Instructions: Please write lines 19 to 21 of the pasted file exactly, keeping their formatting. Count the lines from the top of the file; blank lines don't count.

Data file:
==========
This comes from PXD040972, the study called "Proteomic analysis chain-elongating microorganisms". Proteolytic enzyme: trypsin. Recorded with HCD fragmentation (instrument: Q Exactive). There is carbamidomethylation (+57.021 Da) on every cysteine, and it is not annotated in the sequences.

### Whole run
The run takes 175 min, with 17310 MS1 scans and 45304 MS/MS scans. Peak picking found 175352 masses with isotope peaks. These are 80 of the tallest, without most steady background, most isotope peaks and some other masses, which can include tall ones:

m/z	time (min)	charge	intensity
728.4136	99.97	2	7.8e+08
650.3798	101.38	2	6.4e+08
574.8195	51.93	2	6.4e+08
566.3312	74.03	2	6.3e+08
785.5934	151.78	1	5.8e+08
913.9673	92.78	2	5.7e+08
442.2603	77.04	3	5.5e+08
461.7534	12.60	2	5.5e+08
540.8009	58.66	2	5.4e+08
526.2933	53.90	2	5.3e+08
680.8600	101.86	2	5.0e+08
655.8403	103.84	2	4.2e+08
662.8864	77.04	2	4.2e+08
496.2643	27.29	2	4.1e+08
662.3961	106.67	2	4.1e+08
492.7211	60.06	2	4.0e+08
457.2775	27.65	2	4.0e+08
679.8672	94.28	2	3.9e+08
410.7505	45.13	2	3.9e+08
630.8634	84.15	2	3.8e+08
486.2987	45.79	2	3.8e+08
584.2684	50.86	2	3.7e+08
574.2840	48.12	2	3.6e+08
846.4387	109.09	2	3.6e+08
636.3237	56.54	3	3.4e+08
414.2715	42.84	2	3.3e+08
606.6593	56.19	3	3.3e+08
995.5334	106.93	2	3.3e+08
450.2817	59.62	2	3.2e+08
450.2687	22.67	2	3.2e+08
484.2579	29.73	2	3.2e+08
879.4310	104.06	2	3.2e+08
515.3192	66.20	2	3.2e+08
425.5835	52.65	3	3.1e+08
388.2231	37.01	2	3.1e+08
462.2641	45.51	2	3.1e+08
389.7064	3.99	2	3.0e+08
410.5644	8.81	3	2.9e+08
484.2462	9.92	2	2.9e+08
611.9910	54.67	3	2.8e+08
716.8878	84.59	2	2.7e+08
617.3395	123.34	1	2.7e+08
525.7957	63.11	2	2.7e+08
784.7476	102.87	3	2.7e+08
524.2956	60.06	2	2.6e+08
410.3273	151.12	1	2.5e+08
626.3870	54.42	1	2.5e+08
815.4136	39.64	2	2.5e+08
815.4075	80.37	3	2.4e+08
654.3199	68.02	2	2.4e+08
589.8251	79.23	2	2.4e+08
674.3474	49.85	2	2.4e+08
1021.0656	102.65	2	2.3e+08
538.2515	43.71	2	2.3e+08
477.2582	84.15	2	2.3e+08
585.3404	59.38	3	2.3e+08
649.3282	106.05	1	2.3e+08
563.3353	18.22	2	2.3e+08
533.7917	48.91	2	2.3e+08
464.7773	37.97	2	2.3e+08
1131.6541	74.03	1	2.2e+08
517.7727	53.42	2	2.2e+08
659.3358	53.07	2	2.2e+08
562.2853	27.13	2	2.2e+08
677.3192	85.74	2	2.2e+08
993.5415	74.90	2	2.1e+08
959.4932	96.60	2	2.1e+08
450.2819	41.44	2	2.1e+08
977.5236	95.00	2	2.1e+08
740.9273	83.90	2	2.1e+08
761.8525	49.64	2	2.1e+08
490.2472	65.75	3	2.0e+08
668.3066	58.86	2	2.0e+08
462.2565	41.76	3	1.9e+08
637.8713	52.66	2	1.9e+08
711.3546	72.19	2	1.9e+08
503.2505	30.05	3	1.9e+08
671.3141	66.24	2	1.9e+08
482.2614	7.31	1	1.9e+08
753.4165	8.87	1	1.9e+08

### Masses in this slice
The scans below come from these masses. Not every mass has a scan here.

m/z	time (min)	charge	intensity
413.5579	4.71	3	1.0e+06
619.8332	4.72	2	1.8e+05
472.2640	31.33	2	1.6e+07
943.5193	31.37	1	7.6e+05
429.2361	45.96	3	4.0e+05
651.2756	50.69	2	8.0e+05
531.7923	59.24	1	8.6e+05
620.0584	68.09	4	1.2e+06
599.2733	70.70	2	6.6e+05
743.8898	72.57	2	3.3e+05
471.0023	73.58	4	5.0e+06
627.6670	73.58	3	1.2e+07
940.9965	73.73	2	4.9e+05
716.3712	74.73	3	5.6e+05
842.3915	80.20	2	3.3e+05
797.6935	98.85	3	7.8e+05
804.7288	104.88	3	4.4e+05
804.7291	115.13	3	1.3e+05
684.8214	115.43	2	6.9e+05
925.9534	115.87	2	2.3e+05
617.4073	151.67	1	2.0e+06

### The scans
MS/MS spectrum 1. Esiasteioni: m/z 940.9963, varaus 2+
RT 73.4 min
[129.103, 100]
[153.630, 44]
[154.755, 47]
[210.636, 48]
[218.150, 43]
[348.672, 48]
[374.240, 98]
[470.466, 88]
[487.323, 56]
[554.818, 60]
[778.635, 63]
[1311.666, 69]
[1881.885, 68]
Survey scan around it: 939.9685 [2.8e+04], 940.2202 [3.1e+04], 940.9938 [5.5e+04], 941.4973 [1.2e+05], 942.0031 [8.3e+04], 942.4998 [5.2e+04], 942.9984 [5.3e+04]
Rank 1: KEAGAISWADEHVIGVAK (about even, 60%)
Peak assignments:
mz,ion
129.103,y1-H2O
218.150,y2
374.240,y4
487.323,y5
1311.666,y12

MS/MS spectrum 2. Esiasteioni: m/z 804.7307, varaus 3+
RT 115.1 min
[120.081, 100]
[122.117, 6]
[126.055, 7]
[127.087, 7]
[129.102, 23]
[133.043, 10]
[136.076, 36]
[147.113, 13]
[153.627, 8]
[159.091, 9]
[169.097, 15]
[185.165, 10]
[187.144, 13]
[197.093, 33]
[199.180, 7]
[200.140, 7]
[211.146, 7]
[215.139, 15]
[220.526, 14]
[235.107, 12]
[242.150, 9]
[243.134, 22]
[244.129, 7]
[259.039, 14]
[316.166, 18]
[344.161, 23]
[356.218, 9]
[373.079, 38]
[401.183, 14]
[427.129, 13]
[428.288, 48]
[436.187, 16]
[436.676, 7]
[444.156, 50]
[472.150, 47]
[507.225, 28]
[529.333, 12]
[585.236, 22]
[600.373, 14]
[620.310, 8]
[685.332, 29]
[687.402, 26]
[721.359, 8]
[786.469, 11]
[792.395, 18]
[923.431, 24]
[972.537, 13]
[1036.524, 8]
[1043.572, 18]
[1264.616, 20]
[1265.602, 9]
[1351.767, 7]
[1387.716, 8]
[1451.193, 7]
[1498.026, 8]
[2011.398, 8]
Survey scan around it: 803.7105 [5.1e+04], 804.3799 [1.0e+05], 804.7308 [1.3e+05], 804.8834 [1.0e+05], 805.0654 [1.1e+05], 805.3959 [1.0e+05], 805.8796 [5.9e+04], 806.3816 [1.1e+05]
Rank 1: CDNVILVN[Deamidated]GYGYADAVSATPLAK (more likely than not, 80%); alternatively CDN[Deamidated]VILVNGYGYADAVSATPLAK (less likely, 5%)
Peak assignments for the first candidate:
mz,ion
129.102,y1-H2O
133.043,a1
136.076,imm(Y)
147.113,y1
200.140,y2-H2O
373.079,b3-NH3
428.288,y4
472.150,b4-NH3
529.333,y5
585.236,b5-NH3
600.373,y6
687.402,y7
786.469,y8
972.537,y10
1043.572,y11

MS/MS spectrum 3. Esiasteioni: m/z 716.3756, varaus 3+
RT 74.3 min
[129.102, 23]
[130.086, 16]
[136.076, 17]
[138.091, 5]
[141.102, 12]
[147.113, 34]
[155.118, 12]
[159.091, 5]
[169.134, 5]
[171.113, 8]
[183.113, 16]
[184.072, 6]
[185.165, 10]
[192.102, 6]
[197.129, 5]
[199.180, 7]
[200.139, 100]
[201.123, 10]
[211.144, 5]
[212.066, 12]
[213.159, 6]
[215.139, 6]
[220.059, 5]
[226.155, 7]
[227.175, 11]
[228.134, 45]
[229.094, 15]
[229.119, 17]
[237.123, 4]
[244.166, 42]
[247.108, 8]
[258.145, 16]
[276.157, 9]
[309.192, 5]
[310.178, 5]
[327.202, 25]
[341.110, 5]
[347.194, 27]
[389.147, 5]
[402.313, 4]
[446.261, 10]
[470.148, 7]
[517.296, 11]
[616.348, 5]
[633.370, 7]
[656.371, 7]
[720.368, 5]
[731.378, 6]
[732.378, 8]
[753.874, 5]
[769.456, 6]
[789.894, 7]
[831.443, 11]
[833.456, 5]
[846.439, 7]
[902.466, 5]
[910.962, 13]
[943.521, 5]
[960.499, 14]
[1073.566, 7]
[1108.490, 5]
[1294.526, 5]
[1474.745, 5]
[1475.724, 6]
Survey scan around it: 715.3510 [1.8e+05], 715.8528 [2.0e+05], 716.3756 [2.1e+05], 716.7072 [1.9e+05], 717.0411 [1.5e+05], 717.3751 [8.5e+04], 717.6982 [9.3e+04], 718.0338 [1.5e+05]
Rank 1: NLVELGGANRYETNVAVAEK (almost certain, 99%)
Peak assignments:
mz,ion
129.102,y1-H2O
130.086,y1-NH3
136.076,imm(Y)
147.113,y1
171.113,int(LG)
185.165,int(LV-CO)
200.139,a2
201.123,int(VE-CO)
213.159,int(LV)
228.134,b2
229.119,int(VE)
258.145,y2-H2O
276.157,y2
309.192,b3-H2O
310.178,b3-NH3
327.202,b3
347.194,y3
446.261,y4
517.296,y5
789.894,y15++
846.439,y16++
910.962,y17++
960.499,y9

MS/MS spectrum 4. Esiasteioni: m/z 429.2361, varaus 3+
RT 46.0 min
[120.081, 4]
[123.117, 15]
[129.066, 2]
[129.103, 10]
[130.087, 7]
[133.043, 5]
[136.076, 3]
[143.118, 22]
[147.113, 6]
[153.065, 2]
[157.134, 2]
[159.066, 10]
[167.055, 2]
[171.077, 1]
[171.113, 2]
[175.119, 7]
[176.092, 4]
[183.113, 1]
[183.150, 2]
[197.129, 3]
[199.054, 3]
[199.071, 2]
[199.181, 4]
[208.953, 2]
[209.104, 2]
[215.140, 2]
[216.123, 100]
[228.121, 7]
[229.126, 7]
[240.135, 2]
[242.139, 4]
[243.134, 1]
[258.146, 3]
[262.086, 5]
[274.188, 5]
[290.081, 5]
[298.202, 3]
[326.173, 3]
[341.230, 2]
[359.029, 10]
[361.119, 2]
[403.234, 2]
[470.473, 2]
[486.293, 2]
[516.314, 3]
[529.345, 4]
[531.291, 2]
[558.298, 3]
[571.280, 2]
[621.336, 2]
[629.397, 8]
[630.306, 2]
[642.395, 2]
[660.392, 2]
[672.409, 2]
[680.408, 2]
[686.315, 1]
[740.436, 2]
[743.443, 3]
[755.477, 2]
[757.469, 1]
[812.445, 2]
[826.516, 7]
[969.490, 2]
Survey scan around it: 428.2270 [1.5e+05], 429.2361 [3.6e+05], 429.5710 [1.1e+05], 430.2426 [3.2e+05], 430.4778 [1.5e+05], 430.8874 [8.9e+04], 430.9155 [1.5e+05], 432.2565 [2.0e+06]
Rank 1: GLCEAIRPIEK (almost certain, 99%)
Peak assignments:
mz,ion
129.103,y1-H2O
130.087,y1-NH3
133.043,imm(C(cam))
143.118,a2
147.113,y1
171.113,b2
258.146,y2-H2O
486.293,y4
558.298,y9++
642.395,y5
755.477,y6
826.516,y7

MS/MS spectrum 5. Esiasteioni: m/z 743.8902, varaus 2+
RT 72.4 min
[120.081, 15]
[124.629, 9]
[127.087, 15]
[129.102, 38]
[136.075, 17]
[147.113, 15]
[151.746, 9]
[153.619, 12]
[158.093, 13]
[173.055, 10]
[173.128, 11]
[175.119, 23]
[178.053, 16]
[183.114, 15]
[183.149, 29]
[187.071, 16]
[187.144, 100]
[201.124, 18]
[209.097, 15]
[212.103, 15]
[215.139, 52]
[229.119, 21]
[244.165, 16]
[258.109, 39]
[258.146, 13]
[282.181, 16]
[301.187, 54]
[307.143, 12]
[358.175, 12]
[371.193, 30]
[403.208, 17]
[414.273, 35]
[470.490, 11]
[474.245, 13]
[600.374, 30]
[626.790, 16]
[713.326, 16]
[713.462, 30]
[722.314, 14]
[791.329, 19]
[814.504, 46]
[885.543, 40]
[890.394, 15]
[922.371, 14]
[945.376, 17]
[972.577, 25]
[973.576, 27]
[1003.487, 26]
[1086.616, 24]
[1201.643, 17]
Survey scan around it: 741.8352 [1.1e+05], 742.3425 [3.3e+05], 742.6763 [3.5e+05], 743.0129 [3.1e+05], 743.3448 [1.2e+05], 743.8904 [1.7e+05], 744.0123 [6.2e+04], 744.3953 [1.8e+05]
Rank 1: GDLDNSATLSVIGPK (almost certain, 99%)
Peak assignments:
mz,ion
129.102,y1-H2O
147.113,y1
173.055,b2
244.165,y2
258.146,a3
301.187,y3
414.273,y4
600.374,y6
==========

662.3961	106.67	2	4.1e+08
492.7211	60.06	2	4.0e+08
457.2775	27.65	2	4.0e+08